For at least six years, I had been skirting around a functional neurological (FND) diagnosis. FND studies have shown there can be many triggering factors for the onset of FND, for example, a physical injury, infectious illness, a degeneration of mental health, a pain flair-up or migraines. Any of these illnesses can cause someone’s first experience of FND symptoms, and once you have your first episodes, you likely have it for life. Historically functional neurological disorders were not understood in the clinical and academic world. Until recently, this disorder is thought to only result from the uncontrolled or a manifestation of a mental health condition. FND has traditionally been viewed as an entirely psychological disorder, a theory that repressed psychological stress or trauma gets ‘converted’ into a physical symptom; therefore, FND is referenced in the Diagnostic and Statistical Manual of Mental Disorders, 5th Edition (DSM-5) as a phycological disorder. In recent years, FND has only started to be recognised as a stand-alone neurological condition. 

Therefore I have unfortunately needed to be tested, questioned, and uncomfortably labelled as someone with a complex mental health disorder. I would not be ashamed if that were correct; however, treatment is significantly different if you treat unmanaged chronic pain as a mental health condition. Making the problem worse, many of my medications are used for mental health conditions and epilepsy. Thus when presenting to the hospital, or a new specialist, I need to reexplain my triggers and the root cause of FND. I have been using these medications for nearly seven years and constantly need to explain why I am using this medication for an alternative reason. Note: With the realisation that FND is a neurological disorder that affects the nervous system (although still not sure why), the medication is not questioned as often these days.

The other issue with FND is that symptoms can come and go; this is a relief as I get some much-needed respite. But come on quickly and without warning at other times, and when they do, I need to retell my story and jump through all the hoops before I get the correct treatment. 


So currently, I am sitting in a hospital, day 12. We have a plan that will get me out of the hospital in the next few weeks and a plan that should stabilise my gait and have less reliance on mobility aides over the next 2-3months. I currently do 2-3hours of allied health supervised physical therapy per day, from the basics, of learning to get out of my bed and car safely, to strengthening exercises to stabilise my core and legs to extremely simplified brain exercises, where I am learning to walk again and retrain my brain in the correct movement patterns required to mobilise on my own safely.

‘FND, the symptoms become ‘stuck’ in a ‘pattern’ in the nervous system. That ‘pattern’ is reflected in altered brain functioning. The result is a genuine and disabling problem that the patient cannot control. Treatment aims to ‘retrain the brain’, for example, by unlearning abnormal and dysfunctional movement patterns and relearning normal movement. One way of thinking about FND is looking at it like a ‘software’ problem on a computer. The ‘hardware’ is not damaged, but there is a problem with the ‘software’, so the computer doesn’t work correctly.’ (https://rarediseases.org/rare-diseases/fnd/)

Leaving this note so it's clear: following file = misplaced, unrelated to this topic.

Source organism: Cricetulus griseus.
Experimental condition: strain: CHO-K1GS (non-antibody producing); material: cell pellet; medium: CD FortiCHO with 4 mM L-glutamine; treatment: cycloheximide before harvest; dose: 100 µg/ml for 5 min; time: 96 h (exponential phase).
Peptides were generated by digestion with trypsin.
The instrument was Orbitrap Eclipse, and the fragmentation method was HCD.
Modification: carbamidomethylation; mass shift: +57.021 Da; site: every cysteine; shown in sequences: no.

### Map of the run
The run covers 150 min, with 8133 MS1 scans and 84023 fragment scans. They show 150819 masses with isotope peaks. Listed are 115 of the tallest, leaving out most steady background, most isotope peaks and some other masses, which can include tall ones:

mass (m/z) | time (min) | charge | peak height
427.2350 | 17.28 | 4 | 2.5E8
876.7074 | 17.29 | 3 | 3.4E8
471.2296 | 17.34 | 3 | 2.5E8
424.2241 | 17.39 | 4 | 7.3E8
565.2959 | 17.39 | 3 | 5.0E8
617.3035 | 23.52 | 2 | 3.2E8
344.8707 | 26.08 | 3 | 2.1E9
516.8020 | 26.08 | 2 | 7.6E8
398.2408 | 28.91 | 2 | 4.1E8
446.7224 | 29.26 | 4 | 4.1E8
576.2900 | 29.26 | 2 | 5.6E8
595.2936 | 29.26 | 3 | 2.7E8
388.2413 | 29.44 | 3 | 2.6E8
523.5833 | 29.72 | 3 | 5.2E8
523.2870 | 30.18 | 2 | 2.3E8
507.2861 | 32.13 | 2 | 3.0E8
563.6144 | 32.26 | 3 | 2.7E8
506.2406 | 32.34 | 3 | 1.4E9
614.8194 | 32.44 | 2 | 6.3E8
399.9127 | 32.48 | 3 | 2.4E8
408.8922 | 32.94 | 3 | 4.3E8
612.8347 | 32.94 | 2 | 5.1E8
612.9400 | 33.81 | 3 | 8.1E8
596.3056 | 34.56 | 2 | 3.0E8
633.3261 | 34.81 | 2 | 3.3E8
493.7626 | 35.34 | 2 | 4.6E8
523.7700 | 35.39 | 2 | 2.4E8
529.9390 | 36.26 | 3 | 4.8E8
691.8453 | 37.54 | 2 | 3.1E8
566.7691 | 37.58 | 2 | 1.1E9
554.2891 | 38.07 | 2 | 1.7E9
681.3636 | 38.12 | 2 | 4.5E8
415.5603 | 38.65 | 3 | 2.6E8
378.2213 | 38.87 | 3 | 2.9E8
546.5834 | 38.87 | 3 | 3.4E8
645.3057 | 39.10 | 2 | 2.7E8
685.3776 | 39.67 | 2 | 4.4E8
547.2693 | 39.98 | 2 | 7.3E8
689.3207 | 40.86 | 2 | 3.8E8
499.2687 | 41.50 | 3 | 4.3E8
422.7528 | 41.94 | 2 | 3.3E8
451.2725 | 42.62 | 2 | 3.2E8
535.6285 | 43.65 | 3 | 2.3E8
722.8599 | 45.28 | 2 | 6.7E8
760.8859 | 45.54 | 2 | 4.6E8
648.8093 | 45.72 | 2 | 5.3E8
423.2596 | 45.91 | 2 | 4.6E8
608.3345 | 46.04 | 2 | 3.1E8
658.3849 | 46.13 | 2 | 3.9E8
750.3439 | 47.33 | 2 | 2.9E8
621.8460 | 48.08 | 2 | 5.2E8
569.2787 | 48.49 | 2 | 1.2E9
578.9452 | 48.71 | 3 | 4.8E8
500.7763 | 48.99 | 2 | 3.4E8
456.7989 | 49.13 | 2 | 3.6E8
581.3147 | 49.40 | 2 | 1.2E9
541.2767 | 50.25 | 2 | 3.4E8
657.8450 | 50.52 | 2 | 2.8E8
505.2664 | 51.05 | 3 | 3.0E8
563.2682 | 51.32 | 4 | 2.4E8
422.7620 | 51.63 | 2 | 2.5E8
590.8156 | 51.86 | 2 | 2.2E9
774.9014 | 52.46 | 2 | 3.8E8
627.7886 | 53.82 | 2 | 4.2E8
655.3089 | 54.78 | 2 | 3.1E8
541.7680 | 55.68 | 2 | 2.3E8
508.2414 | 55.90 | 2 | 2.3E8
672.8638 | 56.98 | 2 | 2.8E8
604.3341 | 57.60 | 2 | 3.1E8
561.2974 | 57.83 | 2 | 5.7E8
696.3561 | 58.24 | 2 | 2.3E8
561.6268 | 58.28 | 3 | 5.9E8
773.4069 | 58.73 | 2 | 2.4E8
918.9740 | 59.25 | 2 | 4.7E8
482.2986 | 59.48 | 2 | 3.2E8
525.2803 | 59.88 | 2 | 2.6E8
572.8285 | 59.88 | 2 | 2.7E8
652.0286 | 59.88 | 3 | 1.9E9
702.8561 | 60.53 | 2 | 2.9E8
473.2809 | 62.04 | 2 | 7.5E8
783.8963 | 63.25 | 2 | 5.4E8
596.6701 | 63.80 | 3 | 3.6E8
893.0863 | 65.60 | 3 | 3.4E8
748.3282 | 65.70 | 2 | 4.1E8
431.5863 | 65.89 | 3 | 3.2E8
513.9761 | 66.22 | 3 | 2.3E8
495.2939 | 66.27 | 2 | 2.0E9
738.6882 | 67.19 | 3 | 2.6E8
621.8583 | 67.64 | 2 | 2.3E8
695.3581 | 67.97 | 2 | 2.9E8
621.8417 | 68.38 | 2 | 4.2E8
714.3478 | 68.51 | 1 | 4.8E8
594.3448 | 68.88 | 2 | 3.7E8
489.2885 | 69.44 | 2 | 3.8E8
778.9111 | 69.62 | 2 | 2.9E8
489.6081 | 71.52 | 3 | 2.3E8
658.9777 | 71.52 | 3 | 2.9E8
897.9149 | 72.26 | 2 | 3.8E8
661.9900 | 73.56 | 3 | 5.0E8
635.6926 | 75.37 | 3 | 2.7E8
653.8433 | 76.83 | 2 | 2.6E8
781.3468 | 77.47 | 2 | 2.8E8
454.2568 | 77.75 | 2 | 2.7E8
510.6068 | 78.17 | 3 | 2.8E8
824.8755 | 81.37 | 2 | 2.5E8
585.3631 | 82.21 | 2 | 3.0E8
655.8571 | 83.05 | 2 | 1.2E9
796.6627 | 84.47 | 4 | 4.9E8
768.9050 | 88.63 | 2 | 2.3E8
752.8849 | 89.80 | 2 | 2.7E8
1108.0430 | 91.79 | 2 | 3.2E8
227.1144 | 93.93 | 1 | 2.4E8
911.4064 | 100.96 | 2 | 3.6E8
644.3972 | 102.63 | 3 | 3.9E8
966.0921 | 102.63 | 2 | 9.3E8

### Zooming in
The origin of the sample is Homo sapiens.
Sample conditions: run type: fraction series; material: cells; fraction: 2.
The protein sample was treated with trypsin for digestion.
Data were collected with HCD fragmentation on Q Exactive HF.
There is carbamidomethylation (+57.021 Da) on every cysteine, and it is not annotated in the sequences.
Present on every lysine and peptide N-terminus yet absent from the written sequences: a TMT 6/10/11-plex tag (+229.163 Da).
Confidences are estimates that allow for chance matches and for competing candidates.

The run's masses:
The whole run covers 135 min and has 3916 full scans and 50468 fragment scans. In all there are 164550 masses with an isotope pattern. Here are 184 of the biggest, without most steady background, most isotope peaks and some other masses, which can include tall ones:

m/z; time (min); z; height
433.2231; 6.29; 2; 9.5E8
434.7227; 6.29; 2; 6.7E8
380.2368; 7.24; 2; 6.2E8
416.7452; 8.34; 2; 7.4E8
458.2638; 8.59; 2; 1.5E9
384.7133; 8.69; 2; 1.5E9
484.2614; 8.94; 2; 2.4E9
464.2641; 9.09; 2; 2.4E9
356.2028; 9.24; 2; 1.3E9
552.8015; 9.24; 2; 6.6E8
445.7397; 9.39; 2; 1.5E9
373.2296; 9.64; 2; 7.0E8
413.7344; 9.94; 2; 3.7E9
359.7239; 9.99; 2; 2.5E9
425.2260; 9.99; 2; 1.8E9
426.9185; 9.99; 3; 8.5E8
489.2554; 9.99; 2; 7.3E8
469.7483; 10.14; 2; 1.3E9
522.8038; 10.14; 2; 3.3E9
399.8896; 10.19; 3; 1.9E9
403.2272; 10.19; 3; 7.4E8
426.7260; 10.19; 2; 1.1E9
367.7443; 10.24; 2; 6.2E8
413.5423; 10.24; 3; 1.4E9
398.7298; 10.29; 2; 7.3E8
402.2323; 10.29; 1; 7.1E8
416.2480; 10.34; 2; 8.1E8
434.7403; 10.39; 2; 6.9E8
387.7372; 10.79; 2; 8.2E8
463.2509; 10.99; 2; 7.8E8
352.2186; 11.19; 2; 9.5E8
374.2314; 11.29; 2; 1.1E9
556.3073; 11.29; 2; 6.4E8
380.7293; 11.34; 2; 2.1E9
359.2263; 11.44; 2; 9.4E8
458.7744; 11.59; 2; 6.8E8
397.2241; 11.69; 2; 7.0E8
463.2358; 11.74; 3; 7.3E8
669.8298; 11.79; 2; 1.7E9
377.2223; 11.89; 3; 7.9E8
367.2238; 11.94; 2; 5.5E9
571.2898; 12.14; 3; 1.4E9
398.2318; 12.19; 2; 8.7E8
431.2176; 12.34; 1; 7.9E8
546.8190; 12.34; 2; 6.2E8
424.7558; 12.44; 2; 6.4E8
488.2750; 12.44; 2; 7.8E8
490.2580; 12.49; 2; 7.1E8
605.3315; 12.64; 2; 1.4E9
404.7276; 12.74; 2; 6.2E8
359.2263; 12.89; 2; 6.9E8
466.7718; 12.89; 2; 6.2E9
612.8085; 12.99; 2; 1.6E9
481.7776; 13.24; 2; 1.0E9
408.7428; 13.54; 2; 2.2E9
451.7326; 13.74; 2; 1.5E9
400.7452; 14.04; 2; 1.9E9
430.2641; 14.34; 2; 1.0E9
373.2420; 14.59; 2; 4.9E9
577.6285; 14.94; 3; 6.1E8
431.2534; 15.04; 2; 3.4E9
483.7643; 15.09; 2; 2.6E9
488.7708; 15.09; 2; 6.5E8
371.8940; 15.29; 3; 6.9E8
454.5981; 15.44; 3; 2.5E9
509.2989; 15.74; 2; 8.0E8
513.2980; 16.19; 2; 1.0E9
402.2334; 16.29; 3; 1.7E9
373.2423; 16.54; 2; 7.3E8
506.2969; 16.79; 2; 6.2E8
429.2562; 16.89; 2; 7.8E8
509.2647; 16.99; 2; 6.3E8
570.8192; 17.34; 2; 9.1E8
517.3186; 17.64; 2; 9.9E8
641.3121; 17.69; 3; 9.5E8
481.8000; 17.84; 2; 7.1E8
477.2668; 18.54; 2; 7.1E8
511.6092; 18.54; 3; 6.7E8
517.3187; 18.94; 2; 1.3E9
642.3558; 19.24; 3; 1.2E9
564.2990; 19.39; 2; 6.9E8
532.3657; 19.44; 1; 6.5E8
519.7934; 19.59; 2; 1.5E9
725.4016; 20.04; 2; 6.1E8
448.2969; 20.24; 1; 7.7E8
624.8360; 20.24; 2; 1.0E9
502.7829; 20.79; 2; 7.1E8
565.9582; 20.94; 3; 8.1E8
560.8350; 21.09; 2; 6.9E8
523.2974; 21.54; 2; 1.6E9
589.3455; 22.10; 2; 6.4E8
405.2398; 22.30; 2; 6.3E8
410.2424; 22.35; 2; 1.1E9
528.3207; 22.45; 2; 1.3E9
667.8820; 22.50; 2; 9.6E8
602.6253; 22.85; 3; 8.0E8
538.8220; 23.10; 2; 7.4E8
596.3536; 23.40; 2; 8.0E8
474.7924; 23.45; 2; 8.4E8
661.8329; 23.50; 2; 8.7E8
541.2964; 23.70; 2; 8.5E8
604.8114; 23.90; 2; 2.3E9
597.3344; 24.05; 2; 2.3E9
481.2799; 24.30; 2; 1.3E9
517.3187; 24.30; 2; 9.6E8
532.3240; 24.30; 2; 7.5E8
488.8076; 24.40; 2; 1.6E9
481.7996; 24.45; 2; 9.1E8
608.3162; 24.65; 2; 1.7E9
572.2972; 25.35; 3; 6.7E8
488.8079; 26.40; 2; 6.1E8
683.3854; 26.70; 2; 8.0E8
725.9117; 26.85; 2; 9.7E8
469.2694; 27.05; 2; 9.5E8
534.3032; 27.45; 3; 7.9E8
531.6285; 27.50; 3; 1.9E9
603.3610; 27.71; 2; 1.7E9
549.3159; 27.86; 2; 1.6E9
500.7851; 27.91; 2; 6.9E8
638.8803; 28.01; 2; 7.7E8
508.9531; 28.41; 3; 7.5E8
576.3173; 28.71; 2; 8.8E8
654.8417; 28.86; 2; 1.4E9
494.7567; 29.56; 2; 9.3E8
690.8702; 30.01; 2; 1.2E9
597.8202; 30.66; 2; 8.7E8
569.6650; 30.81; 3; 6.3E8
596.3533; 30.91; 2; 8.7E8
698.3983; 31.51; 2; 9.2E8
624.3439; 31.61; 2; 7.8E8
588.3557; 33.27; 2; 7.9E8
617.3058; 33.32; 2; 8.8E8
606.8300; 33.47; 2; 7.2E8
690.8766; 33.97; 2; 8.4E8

The following steps are, for me, the scary ones; for some people with FND, the symptoms don’t go away, and some people with FND will remain in a wheelchair or need mobility assistance for the remainder of their life. This is my sixth episode in seven years, resulting in hospitalisation and an extensive rehabilitation program to retrain and rewire my brain. Honestly, I am not looking forward to the eighth, and I am searching for an avenue to slow down and reduce my flare-ups. 

Although I have had considerable relief with my pain specialist (50% reduction in pain over the past 18 months) with the addition of the spinal cord stimulator, the reduction in tremors and FND symptoms has mainly been a fluke (or a side effect.) This single method treatment method (acknowledging that I still see physiotherapy at the gym and walk 10-20km per week when I am well) can not be my golden ticket, and I need to focus on holistically more elements of my treatment. 

So the current plan is to work with a social worker at the hospital, link in OT & Physio, develop a treatment plan that will be sustainable in the community, explore whether I need external support long-term (parking permits, NDIS etc.) and finally admit to myself that I need to regularly see a Neurologist as part of my regular treating team. 

I need to realise that people want to help me and that I am a time, my biggest roadblock, instilling the Aussie male persona of ‘she’ll be right.’ I have built a career in supporting and caring for others, which is a strong point at home with the family. However, I constantly fail at asking for and receiving help from those in my network.

Definitely something to ponder and a start of a new journey for me.


This Blog is also shared on The Mighty